Those who willfully fail to provide support for their spouse or child may be guilty of failure to support. The law defines failure to support as leaving the state to evade a support order. An individual may also be guilty of failure to support if support payments have not been made in the last six months and the amount of past due support is $5,000 or more.
Anyone who has not made payments in the past year and is more than $20,000 behind in payments may also be violating the support statute. However, this may only be true if the court determines that an individual who did not pay had the ability to do so. Those who fail to pay despite having the means to do so could be charged with a Class A misdemeanor or a Class 4 felony.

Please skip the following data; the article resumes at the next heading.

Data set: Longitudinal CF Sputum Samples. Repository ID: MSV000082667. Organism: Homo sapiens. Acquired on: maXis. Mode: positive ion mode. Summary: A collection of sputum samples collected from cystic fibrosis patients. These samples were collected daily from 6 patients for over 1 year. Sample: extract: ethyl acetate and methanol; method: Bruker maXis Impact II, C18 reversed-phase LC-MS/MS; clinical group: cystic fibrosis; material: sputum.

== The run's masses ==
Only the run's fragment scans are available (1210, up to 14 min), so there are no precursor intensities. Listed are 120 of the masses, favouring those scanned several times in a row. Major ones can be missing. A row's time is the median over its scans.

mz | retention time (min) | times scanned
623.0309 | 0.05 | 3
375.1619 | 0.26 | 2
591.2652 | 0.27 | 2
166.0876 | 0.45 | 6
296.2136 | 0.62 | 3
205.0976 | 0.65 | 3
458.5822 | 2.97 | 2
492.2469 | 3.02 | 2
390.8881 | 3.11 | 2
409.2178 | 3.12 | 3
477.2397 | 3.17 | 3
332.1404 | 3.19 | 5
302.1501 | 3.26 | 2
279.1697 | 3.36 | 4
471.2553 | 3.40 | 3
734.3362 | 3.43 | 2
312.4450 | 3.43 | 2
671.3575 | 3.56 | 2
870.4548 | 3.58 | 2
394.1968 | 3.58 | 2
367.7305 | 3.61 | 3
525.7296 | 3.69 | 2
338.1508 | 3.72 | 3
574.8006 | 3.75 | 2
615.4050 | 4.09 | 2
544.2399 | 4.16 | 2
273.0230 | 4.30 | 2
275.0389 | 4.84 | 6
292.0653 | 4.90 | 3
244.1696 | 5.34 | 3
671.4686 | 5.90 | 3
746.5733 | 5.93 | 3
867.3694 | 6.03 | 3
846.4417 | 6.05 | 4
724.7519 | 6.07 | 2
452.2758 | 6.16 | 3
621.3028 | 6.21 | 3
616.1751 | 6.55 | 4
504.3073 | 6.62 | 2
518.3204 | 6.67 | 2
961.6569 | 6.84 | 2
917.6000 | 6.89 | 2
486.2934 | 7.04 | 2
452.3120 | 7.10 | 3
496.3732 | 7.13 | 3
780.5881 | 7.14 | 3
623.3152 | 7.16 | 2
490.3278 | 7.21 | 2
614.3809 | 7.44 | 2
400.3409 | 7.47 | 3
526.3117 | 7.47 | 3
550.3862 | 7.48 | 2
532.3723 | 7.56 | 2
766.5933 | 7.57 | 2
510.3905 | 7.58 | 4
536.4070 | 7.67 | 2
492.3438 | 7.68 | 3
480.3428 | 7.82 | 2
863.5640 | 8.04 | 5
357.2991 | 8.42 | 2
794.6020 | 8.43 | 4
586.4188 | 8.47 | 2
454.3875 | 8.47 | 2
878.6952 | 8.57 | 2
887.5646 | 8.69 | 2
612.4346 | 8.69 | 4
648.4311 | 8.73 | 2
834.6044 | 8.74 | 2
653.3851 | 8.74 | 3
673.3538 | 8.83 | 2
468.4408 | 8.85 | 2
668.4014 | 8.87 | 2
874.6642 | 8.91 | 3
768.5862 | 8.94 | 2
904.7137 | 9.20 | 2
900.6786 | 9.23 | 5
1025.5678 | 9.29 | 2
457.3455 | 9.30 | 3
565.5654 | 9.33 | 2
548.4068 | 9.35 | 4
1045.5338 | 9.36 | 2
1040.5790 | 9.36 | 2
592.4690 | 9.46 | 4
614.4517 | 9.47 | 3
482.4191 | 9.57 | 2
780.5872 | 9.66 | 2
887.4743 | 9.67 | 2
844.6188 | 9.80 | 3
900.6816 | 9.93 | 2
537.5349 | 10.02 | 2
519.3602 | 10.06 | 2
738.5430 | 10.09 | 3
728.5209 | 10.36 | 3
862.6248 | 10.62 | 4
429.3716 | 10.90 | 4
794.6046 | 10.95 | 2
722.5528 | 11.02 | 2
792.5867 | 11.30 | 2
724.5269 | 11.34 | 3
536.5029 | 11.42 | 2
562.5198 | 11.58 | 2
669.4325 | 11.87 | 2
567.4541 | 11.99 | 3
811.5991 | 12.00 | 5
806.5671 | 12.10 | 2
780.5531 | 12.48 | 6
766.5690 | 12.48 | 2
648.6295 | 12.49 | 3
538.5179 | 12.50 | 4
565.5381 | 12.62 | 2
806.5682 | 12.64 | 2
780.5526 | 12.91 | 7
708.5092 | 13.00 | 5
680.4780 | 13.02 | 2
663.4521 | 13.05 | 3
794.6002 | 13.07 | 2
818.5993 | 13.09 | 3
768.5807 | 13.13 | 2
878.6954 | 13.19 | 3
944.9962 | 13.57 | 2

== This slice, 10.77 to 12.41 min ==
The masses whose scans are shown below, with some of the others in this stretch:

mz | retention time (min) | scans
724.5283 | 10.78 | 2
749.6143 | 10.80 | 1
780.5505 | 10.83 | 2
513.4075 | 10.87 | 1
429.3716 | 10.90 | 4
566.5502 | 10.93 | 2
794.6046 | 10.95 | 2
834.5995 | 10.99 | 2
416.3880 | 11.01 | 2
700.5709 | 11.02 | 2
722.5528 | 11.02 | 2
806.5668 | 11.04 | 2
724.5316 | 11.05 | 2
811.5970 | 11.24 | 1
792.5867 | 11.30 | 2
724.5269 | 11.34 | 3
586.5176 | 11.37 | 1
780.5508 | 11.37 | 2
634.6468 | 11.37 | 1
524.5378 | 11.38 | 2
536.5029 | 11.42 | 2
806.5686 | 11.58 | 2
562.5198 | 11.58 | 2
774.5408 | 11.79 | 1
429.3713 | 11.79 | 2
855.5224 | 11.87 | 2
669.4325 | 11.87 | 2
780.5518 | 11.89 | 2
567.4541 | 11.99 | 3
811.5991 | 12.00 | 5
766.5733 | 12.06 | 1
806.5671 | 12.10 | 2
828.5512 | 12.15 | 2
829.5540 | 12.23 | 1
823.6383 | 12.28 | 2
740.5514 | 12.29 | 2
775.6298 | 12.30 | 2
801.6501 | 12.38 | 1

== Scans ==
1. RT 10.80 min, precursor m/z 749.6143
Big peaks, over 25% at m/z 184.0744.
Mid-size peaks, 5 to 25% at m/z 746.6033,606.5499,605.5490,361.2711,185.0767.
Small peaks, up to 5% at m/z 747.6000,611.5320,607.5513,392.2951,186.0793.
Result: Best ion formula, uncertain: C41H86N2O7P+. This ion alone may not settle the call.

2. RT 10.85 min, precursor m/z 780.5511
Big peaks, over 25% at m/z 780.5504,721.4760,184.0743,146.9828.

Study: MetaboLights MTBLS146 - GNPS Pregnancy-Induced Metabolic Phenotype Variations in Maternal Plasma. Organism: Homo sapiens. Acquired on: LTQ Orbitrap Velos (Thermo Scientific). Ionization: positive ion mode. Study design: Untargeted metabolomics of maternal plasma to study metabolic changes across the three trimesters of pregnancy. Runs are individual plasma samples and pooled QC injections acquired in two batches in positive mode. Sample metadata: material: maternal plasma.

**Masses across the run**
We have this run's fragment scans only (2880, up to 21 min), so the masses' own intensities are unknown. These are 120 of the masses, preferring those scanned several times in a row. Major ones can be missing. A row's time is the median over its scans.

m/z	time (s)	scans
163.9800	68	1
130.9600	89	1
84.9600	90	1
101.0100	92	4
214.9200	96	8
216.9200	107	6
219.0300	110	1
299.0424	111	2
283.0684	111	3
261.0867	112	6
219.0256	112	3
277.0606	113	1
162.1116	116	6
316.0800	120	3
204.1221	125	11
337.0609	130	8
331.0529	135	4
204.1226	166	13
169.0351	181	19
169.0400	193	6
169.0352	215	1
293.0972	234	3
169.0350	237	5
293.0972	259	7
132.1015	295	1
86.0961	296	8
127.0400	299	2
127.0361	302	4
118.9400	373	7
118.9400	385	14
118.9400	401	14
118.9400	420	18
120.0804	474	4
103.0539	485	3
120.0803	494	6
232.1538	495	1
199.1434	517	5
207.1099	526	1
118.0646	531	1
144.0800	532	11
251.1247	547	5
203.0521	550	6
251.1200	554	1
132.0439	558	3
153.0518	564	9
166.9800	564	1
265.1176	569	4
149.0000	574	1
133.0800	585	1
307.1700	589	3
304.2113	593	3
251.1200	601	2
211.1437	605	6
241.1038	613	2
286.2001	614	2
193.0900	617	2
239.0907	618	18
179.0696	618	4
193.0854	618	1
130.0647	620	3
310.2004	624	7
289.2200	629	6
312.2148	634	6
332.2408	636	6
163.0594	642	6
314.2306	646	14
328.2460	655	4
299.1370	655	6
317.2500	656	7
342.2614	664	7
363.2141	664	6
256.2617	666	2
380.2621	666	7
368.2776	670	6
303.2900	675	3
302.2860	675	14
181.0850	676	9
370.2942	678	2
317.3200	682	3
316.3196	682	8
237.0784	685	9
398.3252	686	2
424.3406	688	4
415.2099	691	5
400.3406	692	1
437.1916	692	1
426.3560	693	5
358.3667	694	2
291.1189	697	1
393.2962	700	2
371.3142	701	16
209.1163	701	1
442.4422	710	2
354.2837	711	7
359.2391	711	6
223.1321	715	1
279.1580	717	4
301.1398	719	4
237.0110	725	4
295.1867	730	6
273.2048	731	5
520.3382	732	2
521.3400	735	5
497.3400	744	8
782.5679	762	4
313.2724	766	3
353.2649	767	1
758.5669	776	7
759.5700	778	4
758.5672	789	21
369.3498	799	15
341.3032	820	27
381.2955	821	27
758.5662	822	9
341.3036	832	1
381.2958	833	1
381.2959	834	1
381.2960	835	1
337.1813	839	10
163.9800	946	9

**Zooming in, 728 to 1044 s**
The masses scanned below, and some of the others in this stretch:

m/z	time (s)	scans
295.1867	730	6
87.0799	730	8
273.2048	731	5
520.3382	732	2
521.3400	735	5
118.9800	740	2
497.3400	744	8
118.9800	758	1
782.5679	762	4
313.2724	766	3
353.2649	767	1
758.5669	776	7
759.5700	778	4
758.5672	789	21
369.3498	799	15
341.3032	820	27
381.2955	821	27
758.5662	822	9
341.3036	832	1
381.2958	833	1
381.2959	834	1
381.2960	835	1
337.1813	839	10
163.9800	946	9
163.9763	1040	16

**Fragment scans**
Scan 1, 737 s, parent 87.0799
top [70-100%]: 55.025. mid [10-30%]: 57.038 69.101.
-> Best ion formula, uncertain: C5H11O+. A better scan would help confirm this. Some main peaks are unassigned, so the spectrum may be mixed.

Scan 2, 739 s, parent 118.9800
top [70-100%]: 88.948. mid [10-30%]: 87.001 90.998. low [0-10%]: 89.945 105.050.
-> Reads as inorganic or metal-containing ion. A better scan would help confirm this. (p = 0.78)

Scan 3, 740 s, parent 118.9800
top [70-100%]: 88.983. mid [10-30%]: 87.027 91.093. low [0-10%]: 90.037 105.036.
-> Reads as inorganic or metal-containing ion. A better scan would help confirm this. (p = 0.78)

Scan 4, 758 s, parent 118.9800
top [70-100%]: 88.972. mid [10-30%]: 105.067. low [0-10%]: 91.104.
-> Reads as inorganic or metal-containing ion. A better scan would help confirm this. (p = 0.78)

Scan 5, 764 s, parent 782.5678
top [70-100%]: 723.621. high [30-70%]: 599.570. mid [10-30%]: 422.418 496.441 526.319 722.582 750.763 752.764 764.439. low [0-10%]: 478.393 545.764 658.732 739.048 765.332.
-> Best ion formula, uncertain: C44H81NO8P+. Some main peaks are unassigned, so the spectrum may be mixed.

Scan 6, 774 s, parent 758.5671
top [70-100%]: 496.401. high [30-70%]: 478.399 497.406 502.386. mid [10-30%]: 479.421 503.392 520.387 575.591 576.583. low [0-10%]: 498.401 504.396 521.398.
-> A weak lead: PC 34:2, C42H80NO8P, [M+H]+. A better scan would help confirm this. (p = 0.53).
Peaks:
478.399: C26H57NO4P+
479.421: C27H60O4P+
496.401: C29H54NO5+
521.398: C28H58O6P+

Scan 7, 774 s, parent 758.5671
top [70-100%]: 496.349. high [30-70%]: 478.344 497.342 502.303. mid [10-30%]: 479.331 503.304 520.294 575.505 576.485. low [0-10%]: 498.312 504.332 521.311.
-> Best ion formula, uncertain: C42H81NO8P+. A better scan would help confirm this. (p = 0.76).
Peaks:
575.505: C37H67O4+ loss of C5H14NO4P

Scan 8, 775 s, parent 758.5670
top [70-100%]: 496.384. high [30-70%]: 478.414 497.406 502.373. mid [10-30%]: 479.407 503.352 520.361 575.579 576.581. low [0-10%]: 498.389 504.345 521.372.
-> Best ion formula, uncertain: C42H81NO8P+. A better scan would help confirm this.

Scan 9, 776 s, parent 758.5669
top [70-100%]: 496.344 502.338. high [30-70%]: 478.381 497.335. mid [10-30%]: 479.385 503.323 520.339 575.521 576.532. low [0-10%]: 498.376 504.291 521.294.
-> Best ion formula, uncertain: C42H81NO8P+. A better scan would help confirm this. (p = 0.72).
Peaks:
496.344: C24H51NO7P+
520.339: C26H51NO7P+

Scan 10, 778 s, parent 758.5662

Fines may range from $1,000 to $25,000 a year depending on the amount owed and the length of time that support has gone unpaid. In addition to a fine, restitution may also be ordered to make up for any unpaid support. When payments are made, they are first applied to current support, then to back support and then to any fines imposed by the court.
Those who are not making payments as laid out in a child support order may face fines or other penalties. However, an attorney may be able to convince a judge that changing a support order is justified. In some cases, it may be possible for an attorney to meet with both parents to arrange a new payment plan without the need for a court order. If both sides agree to a new support plan, a judge will generally approve of that plan.
Source: Illinois General Assembly, “Illinois Compiled Statutes“, December 30, 2014